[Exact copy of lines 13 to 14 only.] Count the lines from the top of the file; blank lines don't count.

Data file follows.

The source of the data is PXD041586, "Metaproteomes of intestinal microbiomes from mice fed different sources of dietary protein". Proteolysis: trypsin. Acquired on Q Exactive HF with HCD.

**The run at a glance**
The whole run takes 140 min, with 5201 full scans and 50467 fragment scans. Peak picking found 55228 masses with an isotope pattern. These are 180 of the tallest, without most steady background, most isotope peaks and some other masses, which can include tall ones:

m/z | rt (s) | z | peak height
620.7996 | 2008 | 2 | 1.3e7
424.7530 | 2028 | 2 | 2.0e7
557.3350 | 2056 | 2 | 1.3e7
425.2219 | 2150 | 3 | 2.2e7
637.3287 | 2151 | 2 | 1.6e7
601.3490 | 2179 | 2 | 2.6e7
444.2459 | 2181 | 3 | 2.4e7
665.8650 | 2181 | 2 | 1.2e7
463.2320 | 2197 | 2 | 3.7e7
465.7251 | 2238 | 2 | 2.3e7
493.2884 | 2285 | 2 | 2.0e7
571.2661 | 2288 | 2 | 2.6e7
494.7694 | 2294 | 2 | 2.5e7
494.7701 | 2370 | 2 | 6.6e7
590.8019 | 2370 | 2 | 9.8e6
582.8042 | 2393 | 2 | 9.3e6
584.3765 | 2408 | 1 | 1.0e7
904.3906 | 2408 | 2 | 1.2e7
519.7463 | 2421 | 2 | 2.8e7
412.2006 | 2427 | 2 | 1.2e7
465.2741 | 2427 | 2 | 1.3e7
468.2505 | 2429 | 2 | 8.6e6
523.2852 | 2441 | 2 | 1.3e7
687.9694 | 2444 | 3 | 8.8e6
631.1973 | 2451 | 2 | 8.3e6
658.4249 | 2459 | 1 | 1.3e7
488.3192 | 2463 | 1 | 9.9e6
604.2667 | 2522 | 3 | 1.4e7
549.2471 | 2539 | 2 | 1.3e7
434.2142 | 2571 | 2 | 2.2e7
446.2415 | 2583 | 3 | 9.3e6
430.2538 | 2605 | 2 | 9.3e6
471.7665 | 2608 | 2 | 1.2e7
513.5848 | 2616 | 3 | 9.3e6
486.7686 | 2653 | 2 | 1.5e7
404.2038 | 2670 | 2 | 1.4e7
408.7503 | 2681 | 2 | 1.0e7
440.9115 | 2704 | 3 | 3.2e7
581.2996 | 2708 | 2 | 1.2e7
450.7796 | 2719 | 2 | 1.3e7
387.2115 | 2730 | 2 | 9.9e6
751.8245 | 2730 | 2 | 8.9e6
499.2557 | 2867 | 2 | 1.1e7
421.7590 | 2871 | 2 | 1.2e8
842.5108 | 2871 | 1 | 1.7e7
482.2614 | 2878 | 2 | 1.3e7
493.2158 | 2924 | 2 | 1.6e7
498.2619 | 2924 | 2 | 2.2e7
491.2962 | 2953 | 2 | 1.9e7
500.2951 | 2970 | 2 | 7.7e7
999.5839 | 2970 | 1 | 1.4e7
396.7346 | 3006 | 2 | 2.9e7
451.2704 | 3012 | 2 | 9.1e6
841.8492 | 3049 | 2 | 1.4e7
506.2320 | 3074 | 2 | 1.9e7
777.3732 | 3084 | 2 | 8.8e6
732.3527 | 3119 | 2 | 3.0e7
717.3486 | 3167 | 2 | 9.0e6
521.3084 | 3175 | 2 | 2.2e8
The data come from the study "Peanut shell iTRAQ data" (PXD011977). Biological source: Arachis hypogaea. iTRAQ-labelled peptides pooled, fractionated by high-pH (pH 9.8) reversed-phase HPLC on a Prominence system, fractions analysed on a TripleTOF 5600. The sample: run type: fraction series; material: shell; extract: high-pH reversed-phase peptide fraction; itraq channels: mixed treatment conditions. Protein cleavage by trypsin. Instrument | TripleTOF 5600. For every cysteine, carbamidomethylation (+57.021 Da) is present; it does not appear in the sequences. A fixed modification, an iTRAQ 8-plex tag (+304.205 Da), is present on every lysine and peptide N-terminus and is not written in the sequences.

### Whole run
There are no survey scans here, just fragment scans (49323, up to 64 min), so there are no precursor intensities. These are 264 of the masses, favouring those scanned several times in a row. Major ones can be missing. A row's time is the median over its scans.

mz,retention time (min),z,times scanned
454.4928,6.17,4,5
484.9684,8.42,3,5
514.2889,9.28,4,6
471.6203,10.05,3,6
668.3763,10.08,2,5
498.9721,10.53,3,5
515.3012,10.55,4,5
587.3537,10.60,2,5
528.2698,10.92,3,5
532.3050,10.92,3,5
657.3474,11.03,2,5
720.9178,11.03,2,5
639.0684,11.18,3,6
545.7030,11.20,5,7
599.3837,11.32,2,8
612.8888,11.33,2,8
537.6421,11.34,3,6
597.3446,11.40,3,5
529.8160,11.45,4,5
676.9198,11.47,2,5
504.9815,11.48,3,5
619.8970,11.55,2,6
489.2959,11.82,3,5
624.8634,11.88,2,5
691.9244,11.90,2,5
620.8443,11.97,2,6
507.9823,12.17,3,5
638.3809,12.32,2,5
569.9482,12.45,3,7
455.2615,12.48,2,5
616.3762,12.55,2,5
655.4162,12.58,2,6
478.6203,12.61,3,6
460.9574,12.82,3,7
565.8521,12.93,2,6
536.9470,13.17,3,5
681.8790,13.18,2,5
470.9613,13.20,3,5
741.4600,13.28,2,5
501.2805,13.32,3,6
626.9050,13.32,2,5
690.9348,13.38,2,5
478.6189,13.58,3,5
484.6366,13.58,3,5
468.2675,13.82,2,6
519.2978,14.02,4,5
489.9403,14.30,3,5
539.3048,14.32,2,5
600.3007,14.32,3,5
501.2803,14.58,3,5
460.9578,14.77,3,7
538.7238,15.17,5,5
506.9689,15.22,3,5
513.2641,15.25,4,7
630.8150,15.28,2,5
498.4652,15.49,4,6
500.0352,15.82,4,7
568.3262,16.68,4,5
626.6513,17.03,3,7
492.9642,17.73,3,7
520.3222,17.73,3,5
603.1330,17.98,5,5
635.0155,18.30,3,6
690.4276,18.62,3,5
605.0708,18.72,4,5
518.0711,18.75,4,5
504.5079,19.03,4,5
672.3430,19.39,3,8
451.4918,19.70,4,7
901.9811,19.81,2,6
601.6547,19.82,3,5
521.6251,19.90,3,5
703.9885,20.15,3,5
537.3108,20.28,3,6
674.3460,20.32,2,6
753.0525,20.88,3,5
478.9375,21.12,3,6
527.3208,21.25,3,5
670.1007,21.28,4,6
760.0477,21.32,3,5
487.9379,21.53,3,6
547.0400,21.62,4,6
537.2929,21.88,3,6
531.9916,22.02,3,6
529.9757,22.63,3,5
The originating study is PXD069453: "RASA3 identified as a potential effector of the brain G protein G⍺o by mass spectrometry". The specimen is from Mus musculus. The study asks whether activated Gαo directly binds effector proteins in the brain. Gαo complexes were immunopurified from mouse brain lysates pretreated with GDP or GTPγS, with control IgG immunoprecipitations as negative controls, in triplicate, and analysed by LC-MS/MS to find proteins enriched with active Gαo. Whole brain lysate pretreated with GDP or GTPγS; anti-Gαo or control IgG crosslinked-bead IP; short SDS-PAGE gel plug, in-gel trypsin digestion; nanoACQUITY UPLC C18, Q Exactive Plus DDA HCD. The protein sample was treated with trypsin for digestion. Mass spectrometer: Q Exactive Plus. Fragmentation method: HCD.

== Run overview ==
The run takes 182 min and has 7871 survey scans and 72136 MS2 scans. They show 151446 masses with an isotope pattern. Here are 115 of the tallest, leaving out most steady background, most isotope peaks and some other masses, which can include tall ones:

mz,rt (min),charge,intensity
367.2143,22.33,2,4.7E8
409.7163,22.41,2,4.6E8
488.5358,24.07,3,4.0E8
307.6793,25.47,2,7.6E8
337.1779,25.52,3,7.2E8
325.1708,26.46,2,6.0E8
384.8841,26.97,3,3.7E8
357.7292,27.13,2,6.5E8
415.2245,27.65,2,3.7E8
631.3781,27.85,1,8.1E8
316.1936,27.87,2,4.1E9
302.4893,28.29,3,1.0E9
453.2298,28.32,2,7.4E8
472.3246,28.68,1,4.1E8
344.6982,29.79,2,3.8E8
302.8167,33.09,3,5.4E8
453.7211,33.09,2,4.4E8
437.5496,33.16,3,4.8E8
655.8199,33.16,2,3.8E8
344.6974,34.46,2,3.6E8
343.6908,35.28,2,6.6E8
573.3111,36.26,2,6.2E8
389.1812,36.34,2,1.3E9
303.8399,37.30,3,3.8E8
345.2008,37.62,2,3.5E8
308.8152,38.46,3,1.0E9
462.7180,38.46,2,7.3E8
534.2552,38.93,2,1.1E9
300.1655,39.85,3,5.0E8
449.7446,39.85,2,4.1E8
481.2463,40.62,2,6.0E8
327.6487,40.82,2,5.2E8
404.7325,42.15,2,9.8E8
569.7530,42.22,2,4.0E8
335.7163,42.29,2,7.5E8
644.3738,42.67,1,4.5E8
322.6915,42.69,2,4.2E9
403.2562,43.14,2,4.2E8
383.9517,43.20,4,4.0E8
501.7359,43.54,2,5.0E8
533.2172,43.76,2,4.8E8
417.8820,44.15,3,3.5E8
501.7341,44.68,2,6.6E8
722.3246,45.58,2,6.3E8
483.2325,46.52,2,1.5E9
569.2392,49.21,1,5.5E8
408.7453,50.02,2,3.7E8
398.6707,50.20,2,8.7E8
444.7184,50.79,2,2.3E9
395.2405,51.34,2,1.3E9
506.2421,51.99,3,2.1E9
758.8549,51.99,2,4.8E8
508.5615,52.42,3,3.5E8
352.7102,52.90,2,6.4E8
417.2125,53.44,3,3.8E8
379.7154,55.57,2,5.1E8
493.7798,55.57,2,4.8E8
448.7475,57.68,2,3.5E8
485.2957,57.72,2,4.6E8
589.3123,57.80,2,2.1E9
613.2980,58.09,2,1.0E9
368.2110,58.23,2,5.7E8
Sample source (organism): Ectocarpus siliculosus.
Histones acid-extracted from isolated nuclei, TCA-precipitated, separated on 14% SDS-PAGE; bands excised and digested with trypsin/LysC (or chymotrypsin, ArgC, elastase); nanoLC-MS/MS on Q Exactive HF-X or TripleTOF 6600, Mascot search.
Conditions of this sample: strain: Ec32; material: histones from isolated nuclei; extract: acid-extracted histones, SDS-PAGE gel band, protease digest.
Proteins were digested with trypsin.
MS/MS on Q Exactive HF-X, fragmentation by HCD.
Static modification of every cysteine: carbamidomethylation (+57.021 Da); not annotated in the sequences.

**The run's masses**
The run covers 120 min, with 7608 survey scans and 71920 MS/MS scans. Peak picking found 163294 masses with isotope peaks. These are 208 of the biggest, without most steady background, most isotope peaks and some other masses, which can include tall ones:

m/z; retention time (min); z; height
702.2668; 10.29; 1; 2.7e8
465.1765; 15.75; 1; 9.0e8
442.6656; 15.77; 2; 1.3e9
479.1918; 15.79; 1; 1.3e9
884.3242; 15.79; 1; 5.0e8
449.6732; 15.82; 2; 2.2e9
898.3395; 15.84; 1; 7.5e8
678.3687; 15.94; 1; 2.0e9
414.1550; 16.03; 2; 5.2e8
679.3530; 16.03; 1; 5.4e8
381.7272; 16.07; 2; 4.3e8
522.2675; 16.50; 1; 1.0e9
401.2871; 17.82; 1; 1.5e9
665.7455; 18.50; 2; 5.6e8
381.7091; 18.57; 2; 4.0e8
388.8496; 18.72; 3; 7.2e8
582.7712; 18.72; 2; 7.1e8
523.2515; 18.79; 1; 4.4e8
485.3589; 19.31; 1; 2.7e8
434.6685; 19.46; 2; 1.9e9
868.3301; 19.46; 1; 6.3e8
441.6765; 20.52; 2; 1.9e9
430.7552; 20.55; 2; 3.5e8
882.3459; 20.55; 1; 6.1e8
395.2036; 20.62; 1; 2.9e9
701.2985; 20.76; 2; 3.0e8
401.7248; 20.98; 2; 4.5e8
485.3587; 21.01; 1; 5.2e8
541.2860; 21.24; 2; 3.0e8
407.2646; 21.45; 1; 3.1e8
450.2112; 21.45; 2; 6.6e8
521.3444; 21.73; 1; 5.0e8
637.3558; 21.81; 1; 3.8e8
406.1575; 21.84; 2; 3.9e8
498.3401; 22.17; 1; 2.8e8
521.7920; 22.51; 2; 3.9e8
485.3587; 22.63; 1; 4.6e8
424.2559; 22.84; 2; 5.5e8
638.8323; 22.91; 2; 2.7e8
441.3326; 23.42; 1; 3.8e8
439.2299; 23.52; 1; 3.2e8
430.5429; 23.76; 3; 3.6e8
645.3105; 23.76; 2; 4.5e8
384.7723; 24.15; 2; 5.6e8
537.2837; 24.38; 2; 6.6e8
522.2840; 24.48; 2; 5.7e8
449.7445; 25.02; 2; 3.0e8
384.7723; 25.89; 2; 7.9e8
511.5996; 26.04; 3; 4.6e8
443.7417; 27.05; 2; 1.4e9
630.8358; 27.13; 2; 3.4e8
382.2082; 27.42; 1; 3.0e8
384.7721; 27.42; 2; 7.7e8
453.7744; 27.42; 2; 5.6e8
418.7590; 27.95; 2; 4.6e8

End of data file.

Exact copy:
463.2320 | 2197 | 2 | 3.7e7
465.7251 | 2238 | 2 | 2.3e7